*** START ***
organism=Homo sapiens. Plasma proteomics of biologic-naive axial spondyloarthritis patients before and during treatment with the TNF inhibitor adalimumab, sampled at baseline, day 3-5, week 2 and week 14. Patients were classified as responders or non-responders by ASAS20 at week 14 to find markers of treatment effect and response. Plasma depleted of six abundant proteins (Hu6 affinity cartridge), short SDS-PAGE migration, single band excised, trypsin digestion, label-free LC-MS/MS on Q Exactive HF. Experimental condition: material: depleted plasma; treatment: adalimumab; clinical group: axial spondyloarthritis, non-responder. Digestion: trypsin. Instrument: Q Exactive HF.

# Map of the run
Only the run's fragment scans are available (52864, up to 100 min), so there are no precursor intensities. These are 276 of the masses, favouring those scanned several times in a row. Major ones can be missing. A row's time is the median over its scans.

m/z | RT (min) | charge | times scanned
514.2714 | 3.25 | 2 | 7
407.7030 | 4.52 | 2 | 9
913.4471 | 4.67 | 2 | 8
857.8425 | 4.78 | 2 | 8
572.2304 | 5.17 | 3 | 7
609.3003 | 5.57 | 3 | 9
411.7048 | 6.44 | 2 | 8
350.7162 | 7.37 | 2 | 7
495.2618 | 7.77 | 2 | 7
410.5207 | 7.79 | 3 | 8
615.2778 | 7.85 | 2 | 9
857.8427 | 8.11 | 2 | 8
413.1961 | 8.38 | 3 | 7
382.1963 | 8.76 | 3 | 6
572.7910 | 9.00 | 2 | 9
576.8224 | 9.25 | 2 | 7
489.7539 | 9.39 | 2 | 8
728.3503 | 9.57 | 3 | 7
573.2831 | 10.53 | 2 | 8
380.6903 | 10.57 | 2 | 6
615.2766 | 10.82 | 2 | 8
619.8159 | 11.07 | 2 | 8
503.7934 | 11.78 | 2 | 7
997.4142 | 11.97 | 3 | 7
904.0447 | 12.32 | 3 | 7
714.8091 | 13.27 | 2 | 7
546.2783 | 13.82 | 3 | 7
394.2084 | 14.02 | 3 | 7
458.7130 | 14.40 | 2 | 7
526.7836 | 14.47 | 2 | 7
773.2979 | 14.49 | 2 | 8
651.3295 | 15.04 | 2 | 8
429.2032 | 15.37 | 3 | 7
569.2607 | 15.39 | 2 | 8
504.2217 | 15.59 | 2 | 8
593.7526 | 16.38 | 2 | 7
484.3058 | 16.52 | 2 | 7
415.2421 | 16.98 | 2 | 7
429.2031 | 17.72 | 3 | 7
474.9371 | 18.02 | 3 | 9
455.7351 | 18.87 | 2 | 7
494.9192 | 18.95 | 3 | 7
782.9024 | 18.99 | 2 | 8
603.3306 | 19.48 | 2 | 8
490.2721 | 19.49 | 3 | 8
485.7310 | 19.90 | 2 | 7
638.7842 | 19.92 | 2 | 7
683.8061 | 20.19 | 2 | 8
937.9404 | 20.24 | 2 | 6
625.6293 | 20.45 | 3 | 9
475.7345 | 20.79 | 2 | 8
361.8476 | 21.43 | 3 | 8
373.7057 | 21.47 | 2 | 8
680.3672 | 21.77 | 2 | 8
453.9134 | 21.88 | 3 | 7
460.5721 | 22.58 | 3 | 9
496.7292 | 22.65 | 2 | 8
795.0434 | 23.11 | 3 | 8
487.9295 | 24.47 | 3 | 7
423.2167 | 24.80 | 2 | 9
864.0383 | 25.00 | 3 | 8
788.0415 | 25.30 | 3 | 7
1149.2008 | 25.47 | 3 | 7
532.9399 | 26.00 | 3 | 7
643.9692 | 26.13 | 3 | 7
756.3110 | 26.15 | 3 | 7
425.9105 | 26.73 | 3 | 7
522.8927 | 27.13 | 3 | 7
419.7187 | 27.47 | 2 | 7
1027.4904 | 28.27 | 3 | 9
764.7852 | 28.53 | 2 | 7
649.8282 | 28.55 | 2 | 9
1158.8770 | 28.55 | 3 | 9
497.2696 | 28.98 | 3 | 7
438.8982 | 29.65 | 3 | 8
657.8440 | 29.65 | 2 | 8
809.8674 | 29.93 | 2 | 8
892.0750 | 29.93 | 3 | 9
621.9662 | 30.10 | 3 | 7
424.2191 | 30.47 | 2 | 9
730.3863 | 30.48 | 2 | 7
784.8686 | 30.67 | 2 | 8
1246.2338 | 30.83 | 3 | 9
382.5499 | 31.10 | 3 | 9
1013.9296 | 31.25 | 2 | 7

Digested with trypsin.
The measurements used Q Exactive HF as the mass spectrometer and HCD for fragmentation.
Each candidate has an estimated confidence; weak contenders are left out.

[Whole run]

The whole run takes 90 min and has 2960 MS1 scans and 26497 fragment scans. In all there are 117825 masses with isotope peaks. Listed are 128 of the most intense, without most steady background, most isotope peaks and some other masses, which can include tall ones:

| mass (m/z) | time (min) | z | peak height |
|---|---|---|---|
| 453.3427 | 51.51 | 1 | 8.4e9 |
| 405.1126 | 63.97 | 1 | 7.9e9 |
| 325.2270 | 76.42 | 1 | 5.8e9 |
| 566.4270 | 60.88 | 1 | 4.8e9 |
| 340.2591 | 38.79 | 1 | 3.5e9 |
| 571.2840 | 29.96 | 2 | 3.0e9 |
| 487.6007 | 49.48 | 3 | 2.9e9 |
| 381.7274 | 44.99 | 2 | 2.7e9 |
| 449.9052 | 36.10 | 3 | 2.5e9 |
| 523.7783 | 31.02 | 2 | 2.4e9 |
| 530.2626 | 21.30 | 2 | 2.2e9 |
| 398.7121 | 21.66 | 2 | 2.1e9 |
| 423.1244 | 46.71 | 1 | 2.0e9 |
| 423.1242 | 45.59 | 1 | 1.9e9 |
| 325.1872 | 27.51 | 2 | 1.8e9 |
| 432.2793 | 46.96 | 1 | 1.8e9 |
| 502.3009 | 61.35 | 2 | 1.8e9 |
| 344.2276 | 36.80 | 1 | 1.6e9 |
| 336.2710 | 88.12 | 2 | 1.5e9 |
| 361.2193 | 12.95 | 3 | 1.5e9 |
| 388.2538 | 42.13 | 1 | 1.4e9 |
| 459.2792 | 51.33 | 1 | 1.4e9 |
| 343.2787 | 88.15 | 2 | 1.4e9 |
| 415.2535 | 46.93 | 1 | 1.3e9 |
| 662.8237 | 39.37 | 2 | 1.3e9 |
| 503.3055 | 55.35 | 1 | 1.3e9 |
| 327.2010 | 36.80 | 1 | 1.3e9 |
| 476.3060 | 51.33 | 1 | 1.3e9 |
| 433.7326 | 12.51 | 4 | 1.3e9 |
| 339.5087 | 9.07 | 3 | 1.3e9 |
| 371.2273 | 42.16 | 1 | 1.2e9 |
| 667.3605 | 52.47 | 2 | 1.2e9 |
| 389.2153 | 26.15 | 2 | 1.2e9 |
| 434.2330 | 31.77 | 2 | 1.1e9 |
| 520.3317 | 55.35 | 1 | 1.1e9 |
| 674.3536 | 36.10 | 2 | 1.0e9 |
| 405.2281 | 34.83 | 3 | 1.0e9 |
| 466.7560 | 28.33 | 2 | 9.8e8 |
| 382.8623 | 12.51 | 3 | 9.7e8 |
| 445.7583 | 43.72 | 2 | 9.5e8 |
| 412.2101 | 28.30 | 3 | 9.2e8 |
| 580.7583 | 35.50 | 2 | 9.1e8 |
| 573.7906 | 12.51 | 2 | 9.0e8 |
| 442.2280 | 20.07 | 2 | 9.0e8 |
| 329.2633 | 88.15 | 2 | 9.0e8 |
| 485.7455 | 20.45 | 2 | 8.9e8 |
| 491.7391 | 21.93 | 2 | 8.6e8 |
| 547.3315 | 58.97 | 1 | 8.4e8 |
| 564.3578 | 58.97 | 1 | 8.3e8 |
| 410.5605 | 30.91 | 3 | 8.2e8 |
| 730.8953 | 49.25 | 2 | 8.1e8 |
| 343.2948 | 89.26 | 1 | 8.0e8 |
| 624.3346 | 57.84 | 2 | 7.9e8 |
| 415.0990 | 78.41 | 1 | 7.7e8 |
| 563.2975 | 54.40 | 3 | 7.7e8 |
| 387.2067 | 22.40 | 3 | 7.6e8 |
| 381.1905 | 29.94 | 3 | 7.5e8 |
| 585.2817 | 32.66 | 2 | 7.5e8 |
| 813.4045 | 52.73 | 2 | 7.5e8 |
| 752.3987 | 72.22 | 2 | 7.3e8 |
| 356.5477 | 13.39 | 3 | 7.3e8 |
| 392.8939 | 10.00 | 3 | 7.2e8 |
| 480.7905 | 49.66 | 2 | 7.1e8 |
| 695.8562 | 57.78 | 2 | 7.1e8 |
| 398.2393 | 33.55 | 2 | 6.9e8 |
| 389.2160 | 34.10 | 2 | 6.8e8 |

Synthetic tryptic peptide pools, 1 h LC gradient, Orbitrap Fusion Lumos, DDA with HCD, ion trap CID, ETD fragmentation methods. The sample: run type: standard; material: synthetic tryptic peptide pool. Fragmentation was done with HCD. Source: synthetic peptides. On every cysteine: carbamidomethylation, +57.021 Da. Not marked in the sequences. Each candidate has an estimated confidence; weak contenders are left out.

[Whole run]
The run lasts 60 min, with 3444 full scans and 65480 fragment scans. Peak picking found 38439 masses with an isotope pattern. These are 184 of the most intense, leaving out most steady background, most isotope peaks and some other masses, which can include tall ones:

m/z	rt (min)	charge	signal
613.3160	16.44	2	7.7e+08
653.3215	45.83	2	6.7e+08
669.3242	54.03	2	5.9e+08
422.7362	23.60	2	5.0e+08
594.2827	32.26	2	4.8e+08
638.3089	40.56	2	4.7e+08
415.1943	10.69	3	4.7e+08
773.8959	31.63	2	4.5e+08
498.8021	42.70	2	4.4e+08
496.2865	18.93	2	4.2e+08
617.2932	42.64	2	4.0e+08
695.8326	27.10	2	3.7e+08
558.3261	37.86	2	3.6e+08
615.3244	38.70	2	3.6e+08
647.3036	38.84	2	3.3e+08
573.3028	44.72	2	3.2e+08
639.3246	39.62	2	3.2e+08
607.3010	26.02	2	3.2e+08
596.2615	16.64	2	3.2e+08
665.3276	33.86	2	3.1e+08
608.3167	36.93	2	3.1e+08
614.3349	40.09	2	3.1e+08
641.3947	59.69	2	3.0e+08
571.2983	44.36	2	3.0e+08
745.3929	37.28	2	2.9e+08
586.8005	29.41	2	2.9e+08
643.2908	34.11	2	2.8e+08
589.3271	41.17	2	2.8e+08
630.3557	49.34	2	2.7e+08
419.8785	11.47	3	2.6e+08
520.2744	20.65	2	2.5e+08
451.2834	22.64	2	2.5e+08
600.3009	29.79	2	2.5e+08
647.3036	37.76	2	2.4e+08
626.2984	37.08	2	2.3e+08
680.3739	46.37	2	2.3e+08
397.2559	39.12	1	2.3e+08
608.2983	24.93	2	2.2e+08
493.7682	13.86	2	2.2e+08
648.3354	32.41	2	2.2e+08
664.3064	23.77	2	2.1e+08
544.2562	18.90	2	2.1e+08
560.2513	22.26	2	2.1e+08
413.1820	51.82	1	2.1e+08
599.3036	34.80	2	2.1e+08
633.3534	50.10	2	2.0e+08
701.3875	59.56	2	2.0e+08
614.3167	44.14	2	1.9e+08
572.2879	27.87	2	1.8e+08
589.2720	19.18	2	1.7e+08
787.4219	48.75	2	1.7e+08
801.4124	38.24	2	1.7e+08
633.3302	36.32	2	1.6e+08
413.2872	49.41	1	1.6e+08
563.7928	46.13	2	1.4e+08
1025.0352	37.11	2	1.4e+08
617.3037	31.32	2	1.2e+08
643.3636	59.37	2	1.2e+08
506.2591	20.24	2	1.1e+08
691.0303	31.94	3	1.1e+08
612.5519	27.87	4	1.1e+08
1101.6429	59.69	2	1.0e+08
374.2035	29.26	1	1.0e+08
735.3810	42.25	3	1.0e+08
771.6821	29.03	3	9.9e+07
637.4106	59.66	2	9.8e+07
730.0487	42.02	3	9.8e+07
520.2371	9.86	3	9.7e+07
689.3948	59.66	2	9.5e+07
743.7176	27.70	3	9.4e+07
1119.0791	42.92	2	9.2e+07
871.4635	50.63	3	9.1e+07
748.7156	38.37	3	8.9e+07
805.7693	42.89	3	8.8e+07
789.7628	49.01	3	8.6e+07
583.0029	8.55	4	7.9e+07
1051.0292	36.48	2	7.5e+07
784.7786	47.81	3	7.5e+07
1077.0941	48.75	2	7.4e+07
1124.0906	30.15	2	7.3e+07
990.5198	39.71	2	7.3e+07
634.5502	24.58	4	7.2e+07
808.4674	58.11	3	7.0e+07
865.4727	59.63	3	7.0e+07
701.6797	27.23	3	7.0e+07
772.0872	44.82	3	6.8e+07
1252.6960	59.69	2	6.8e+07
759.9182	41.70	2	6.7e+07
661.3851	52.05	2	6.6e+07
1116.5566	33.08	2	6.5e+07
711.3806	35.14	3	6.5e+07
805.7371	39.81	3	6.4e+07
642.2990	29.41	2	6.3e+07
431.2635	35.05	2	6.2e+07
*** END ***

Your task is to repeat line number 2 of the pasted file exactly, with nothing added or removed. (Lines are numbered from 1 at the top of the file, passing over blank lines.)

# Map of the run